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Aaron Hernandez pleaded with prison officials for new cellmates, letters show

Former New England Patriots tight end Aaron Hernandez smiles at the sight of his fiancee Shayanna Jenkins Hernandez, who brought the couple's daughter to court, during jury deliberations in his double-murder trial at Suffolk Superior Court in Boston, Wednesday, April 12, 2017. Hernandez is charged in the July 2012 killings of Daniel de Abreu and Safiro Furtado, who he encountered in a Boston nightclub. The former NFL football player already is serving a life sentence in the 2013 killing of semi-professional football player Odin Lloyd. (Keith Bedford /The Boston Globe via AP, Pool)
Keith Bedford/Globe Staff
Aaron Hernandez smiled at his fiancee and their daughter during his double-murder trial at Suffolk Superior Court in Boston on April 12.

Aaron Hernandez pleaded with prison officials to share a cell with men he said were like his “brother” and his “heart,” letters he wrote while behind bars show.

In one letter, dated June 12, 2015, Hernandez wrote to a deputy that he was hoping to be moved to another part of the prison “where I belong.” He wrote that he was also requesting to “celly up” with another inmate, whose name is redacted.

The five letters, obtained by the Globe, were authenticated by state officials. In one undated letter, addressed to IPS, the Department of Correction’s Inner Perimeter Security unit, Hernandez seeks to dispel what he calls “false gossip,” though the nature of the gossip is redacted.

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The former New England Patriots star was serving a life sentence for the 2013 murder of Odin Lloyd when he was found hanged in his cell April 19. Both before and after his suicide, rumors and reports emerged about Hernandez’s sexuality. Media reports alleged that an inmate named Kyle Kennedy was involved in a sexual relationship with Hernandez.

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Because of the redactions, it is not clear whether those were the rumors he sought to dispel in the letters. The names of all other inmates mentioned in the letters are also redacted.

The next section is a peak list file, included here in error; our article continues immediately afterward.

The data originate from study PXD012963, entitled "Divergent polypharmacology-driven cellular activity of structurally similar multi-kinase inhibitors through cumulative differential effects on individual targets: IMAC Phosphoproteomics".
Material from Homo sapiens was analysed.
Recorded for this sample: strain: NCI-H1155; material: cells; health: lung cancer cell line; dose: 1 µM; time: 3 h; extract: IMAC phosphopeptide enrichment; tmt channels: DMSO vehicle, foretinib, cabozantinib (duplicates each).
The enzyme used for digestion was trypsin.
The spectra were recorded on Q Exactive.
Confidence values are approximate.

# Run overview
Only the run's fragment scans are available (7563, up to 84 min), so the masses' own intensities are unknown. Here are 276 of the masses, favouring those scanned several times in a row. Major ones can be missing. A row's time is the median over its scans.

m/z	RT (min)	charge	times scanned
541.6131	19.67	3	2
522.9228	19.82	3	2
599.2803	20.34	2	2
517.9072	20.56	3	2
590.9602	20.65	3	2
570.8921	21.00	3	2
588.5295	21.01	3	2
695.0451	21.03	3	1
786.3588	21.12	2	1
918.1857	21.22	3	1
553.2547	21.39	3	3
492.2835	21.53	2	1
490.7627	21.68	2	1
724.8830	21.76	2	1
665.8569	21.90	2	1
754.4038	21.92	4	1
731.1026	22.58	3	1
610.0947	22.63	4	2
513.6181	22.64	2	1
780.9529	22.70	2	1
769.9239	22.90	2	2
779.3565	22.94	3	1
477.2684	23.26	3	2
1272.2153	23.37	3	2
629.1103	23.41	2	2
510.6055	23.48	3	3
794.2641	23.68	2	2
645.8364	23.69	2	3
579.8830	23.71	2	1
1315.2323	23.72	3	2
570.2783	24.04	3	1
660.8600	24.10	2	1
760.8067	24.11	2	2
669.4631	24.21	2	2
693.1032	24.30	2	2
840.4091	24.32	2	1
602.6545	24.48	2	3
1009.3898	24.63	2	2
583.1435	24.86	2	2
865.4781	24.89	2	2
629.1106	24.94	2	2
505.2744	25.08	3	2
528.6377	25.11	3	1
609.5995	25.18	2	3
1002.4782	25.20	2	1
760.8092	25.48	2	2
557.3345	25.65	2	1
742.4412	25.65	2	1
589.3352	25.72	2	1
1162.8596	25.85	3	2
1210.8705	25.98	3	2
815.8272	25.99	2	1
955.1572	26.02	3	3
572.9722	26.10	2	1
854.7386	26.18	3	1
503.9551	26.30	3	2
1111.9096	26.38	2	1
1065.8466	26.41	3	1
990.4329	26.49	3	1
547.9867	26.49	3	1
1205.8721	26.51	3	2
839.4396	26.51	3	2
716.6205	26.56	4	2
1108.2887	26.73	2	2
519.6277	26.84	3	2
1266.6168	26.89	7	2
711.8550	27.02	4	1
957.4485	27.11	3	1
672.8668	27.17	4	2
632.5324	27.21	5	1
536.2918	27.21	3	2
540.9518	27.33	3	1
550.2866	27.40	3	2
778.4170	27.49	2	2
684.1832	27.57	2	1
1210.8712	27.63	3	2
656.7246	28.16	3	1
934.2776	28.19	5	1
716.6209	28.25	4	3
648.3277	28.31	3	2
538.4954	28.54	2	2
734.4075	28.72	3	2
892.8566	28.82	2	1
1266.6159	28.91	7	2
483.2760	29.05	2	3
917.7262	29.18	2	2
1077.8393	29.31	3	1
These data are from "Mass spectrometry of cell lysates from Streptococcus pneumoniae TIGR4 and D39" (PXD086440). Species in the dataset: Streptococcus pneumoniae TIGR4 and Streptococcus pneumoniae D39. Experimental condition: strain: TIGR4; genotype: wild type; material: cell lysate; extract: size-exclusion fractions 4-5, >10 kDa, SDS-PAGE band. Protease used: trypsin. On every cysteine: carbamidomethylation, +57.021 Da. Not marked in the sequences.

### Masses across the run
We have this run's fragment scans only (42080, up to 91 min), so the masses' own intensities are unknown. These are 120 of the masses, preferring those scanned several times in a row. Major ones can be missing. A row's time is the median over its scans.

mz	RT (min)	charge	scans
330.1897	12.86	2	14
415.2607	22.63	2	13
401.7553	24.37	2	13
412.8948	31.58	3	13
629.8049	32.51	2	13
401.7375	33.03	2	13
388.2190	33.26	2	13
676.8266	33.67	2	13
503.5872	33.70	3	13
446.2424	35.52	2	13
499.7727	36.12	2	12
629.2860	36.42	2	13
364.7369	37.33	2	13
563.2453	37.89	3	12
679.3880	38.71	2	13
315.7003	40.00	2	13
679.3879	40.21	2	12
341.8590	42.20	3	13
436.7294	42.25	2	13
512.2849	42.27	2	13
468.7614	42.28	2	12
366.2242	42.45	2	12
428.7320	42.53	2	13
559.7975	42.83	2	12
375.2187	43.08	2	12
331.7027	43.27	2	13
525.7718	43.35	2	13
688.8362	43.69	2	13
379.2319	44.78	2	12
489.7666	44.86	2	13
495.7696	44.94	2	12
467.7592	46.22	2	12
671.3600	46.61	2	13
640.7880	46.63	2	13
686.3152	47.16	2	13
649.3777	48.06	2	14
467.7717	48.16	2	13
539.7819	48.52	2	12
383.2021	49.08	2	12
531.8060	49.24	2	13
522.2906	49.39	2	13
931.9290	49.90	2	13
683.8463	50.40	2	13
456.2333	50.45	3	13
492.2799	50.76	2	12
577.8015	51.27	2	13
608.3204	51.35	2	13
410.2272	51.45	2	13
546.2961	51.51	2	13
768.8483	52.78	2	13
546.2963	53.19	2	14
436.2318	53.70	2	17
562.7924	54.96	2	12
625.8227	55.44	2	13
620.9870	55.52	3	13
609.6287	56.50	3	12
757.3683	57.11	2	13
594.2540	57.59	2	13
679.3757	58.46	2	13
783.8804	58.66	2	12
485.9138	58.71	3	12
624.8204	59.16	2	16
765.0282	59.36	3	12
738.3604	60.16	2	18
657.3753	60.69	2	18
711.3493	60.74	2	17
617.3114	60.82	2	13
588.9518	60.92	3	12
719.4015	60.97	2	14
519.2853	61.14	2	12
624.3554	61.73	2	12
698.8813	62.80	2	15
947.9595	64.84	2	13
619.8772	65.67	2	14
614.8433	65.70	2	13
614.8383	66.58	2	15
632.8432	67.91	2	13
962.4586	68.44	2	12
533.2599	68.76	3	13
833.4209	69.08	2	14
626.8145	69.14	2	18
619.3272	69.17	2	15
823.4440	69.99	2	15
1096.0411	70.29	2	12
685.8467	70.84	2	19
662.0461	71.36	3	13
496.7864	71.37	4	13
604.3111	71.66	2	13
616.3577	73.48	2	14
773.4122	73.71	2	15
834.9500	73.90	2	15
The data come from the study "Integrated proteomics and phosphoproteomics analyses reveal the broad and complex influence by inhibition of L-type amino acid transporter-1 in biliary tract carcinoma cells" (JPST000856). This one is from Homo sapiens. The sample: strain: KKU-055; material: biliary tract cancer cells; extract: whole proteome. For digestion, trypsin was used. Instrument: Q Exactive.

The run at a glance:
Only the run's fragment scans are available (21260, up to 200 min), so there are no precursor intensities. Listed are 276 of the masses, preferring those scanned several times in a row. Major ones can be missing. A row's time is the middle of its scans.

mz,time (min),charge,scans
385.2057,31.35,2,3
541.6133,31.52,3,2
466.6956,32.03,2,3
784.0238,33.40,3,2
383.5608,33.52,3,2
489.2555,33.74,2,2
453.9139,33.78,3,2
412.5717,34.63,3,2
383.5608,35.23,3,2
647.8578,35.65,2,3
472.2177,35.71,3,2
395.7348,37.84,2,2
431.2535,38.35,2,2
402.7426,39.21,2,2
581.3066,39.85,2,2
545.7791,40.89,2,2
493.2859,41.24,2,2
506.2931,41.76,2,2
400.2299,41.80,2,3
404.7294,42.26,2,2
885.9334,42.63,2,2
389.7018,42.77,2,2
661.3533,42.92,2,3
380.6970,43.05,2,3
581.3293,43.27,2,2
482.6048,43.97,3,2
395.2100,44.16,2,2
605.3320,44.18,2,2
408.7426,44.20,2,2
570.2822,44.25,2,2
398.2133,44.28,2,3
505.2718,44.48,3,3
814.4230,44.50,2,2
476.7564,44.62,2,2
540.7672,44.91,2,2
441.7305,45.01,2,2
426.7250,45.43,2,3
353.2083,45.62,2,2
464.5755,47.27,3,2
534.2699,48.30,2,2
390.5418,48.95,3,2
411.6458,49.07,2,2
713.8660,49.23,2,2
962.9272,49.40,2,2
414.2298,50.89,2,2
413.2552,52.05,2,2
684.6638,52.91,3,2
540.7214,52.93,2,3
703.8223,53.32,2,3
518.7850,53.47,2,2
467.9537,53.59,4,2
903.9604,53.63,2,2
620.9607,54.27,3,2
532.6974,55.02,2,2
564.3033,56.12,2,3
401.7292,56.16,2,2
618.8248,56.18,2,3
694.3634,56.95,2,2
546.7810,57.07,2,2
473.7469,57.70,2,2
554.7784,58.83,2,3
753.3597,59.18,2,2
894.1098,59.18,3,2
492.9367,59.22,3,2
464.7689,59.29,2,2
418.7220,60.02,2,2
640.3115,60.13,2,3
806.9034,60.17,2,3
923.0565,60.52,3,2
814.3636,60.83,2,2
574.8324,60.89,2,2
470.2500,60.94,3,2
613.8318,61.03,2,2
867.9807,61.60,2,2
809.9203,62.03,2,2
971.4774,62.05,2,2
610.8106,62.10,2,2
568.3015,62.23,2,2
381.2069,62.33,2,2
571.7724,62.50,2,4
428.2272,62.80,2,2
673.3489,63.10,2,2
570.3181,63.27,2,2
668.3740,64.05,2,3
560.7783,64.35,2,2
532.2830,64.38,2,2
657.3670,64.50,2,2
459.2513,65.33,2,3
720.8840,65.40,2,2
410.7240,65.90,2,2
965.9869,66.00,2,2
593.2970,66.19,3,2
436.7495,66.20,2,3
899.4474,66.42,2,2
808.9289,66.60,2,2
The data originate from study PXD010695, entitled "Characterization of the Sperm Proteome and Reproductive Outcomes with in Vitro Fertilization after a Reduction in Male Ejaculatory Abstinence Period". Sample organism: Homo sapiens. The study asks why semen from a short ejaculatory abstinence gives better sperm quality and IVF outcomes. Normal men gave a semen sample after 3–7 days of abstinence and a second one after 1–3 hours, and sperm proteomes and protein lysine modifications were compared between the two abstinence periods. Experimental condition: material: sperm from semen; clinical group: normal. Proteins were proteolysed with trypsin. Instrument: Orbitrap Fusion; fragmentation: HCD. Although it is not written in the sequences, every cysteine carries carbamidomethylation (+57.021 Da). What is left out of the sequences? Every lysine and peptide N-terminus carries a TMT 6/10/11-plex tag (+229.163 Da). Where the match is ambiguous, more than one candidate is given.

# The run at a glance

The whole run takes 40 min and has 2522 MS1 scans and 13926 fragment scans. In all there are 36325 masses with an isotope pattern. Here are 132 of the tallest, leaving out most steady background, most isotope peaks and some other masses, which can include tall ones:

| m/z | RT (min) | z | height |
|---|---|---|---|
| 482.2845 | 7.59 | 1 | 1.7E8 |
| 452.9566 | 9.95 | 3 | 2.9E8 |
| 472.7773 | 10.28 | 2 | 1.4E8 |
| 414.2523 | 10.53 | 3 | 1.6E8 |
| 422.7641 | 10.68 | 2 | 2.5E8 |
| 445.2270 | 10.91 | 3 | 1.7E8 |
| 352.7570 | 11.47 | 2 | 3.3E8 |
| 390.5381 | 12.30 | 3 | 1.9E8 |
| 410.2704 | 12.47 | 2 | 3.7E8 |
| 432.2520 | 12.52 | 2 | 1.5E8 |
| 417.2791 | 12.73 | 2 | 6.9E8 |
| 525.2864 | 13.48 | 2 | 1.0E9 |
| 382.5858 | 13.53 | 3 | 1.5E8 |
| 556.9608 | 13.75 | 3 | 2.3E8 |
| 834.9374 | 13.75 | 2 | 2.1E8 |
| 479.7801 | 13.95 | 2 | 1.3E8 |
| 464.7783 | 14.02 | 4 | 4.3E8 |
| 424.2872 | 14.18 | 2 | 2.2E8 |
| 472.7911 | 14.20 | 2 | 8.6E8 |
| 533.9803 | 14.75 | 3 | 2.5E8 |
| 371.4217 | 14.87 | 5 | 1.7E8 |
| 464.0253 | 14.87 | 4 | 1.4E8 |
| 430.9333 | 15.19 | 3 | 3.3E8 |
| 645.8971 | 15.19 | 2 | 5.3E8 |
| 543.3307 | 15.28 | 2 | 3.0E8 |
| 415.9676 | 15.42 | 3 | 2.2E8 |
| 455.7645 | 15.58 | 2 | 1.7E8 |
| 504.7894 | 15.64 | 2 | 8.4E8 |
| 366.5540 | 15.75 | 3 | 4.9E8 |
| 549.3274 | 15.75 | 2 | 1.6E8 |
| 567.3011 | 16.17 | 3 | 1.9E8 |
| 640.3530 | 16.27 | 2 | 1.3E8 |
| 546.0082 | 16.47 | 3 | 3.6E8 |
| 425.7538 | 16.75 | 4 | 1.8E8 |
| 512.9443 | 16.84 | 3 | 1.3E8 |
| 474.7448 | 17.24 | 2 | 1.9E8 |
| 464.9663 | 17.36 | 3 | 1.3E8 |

Kennedy’s lawyer, Larry Army Jr., has refused to address the nature of the inmates’ relationship except to say that they were close. At a news conference last month, Army Jr. said Hernandez and Kennedy had asked to share a cell.

“So, please make this happen and I even prefer to move in with [redacted],” Hernandez wrote. “Me and him are very close and have been since the streets and that is FACT.” The words “very” and “FACT” were both underlined.

In another undated letter, Hernandez wrote that he wanted to move to another part of the prison where “there are two people I know from the streets who I’m close with.” In that letter, which was written to an assignment officer, he requested a single cell, but provides the names of two possible cellmates: one, “who is my ‘heart,’” and another, who is “kind of like a brother.”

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Hernandez died in a single cell as Souza-Baranowski Correctional Center in Shirley.

A spokesman for Kennedy’s lawyer did not immediately return an email Saturday. A lawyer representing Hernandez’s fiancee, Shayanna Jenkins Hernandez, declined to comment on the letters.

In an interview with television’s Dr. Phil broadcast last week, Jenkins Hernandez said she had asked Hernandez about the rumors that he was gay, and he’d denied them. She said she’d never heard him mention Kennedy, and refuted claims that Hernandez had left him a suicide note.

In the letters, Hernandez urges prison officials to move him so that he can settle in for his life sentence. “Hopefully we can get this done so I can finally get comfortable and start my bid and be placed where I belong,” he wrote. “I’m only asking to be treated like a regular inmate.”

After his death, which the state medical examiner ruled a suicide, Hernandez’s murder record was vacated under a little-used legal maneuver known as abatement ab initio, which erases the convictions of those whose appeals are still open. He’d been acquitted following a separate double-murder trial just days before his death.

Nestor Ramos can be reached at nestor.ramos@globe.com. Follow him on Twitter @NestorARamos.